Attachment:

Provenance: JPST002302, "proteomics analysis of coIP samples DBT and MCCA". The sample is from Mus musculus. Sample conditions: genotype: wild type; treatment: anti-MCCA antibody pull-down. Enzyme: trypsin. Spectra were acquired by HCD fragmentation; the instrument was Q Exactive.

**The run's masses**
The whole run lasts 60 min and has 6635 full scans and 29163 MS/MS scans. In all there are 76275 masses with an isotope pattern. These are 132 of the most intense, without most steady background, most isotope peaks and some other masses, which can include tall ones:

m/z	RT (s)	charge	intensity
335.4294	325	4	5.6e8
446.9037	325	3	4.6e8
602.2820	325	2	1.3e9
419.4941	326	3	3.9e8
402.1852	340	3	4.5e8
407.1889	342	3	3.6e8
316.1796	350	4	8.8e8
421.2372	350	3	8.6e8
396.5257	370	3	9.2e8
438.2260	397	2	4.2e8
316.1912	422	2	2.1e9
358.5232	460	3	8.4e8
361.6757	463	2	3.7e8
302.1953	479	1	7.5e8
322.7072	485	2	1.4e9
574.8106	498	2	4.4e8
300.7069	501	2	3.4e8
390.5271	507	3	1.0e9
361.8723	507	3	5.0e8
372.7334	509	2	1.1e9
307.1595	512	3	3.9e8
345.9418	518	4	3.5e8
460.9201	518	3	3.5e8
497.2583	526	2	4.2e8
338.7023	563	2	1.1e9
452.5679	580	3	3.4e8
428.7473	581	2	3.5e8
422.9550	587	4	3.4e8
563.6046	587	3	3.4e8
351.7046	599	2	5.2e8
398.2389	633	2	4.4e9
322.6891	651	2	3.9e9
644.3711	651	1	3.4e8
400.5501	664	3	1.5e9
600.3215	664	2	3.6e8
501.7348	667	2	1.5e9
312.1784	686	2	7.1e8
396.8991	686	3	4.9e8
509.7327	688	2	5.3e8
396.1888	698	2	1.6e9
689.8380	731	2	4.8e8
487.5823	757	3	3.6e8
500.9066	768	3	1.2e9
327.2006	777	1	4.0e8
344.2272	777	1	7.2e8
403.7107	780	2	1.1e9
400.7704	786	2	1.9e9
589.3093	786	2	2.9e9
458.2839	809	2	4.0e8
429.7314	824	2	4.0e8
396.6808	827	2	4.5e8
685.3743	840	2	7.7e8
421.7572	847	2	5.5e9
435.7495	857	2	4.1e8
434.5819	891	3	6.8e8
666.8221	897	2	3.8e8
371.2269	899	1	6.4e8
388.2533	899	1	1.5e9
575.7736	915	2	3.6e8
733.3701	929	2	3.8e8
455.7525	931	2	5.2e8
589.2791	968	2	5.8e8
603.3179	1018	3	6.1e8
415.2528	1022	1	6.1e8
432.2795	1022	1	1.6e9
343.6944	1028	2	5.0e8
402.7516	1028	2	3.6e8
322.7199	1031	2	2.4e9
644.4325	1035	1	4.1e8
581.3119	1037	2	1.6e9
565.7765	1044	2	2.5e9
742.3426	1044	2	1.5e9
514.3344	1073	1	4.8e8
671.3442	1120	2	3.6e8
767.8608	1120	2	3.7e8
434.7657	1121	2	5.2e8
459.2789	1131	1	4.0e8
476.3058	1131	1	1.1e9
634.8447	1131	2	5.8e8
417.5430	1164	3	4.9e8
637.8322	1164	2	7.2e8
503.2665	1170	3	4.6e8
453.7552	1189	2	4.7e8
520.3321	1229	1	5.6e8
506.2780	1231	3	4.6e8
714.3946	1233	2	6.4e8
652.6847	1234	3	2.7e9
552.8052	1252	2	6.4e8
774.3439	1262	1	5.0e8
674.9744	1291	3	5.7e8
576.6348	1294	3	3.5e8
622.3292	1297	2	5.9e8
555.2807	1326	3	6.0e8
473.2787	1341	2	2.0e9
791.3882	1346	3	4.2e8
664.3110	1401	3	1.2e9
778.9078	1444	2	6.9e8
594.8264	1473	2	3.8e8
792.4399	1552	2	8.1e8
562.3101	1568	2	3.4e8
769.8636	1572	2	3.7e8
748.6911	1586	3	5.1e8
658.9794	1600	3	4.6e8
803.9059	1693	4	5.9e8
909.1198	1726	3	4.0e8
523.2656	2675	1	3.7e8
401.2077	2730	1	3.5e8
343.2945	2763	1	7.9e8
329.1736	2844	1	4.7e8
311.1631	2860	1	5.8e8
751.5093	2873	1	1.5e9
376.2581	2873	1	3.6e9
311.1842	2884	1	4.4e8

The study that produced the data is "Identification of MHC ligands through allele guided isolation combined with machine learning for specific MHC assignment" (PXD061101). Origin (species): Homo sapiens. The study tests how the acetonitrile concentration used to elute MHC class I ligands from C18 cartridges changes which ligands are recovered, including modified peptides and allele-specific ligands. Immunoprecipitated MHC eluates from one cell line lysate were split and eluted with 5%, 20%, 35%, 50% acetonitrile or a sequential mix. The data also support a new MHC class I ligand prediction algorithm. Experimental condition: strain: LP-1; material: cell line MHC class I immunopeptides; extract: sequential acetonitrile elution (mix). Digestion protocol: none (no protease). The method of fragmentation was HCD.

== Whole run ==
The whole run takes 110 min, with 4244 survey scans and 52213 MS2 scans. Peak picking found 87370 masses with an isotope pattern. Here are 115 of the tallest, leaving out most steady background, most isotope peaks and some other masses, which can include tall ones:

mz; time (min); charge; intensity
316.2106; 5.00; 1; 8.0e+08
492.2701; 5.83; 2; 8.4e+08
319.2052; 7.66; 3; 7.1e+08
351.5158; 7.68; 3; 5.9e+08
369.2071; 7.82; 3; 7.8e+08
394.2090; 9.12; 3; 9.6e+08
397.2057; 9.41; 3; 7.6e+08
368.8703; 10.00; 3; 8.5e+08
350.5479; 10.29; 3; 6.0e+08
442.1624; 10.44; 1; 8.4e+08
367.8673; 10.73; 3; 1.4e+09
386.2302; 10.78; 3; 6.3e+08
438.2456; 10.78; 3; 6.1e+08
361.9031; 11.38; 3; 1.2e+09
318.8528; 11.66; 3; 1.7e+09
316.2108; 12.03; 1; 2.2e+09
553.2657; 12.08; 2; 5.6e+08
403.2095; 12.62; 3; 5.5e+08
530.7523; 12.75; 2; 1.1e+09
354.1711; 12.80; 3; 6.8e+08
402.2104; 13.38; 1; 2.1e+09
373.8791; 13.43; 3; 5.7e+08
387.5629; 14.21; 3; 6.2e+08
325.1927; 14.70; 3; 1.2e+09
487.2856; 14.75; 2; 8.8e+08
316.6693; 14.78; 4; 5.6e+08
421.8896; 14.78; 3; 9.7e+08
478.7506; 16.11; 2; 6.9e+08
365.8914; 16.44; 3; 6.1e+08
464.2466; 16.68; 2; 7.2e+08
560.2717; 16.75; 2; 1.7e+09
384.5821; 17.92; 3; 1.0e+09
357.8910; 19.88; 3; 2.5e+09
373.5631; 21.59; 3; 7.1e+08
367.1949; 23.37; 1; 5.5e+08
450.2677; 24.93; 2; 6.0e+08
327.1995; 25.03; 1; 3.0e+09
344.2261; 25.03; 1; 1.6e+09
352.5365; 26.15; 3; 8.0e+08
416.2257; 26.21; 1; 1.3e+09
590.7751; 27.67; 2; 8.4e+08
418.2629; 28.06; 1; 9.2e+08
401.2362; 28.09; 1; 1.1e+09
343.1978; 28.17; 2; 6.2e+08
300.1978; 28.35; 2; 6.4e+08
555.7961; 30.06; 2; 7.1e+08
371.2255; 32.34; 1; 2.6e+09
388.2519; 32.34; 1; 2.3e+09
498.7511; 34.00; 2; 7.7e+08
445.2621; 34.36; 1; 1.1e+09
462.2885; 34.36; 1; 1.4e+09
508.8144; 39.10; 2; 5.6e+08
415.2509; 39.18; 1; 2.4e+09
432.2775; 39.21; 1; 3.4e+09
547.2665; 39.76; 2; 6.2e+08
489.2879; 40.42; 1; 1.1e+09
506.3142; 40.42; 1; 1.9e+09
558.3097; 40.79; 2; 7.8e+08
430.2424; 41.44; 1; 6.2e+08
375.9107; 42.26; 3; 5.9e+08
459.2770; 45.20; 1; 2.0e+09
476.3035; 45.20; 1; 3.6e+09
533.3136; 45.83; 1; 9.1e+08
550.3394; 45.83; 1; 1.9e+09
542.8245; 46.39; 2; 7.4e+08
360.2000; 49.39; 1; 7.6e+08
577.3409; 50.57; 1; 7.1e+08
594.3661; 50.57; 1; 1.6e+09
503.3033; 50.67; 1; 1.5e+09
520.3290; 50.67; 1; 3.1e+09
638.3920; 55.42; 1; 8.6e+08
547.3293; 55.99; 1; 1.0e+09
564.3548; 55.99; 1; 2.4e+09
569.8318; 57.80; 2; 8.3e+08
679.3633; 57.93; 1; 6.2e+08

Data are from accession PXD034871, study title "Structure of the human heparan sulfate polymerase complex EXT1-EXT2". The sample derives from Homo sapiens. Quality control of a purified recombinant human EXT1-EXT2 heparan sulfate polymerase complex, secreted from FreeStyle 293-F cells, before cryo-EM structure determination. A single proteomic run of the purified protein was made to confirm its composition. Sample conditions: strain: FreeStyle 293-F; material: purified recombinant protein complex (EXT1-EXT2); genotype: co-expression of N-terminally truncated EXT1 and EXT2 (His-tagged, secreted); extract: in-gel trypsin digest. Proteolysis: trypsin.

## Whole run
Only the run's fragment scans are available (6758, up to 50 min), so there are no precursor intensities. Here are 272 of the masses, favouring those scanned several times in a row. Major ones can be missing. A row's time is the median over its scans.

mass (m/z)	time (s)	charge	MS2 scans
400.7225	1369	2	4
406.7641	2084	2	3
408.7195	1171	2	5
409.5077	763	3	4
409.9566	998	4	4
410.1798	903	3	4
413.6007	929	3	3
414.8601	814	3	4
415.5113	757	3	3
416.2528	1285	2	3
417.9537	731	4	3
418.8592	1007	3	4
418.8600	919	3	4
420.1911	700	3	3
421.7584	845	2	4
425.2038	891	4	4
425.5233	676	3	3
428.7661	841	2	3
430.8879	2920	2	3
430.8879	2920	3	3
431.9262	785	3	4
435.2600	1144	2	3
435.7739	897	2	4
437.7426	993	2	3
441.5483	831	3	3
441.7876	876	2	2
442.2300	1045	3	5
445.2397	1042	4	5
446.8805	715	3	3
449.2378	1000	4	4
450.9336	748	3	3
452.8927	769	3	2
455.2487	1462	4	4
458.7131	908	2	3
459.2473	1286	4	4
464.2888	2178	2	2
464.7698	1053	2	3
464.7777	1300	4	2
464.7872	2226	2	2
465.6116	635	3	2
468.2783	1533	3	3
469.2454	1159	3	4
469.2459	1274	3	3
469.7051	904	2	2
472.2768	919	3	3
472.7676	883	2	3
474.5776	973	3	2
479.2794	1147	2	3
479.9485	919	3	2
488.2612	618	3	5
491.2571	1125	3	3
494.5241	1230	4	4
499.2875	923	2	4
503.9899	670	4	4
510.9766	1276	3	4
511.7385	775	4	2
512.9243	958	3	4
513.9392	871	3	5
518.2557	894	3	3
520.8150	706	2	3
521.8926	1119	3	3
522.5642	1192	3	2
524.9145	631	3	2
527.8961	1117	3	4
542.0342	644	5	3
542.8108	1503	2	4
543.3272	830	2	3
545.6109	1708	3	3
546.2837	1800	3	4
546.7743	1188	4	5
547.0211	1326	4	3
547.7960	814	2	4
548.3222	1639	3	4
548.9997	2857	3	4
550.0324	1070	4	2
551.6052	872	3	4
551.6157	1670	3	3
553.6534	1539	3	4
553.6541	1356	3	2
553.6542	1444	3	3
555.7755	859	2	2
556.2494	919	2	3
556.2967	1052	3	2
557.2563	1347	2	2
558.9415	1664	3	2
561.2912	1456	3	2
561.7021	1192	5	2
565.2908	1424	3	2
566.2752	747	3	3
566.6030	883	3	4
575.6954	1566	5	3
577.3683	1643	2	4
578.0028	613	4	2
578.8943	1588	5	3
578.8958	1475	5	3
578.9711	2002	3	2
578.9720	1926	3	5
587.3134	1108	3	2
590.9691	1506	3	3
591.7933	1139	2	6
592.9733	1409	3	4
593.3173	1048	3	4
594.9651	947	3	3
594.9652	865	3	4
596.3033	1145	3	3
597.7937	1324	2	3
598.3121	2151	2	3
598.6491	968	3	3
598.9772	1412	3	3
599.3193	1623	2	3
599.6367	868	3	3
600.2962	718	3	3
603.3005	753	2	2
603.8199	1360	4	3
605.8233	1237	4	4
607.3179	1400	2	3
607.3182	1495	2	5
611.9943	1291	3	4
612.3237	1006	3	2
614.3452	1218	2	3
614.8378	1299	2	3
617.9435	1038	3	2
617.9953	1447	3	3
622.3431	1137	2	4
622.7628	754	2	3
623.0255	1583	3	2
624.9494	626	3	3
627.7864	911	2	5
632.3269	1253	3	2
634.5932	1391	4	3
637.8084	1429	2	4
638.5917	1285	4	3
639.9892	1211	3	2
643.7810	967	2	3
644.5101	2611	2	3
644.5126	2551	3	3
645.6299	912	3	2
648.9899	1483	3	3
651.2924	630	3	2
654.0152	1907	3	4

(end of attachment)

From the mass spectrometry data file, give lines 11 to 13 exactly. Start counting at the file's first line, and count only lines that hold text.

316.1796	350	4	8.8e8
421.2372	350	3	8.6e8
396.5257	370	3	9.2e8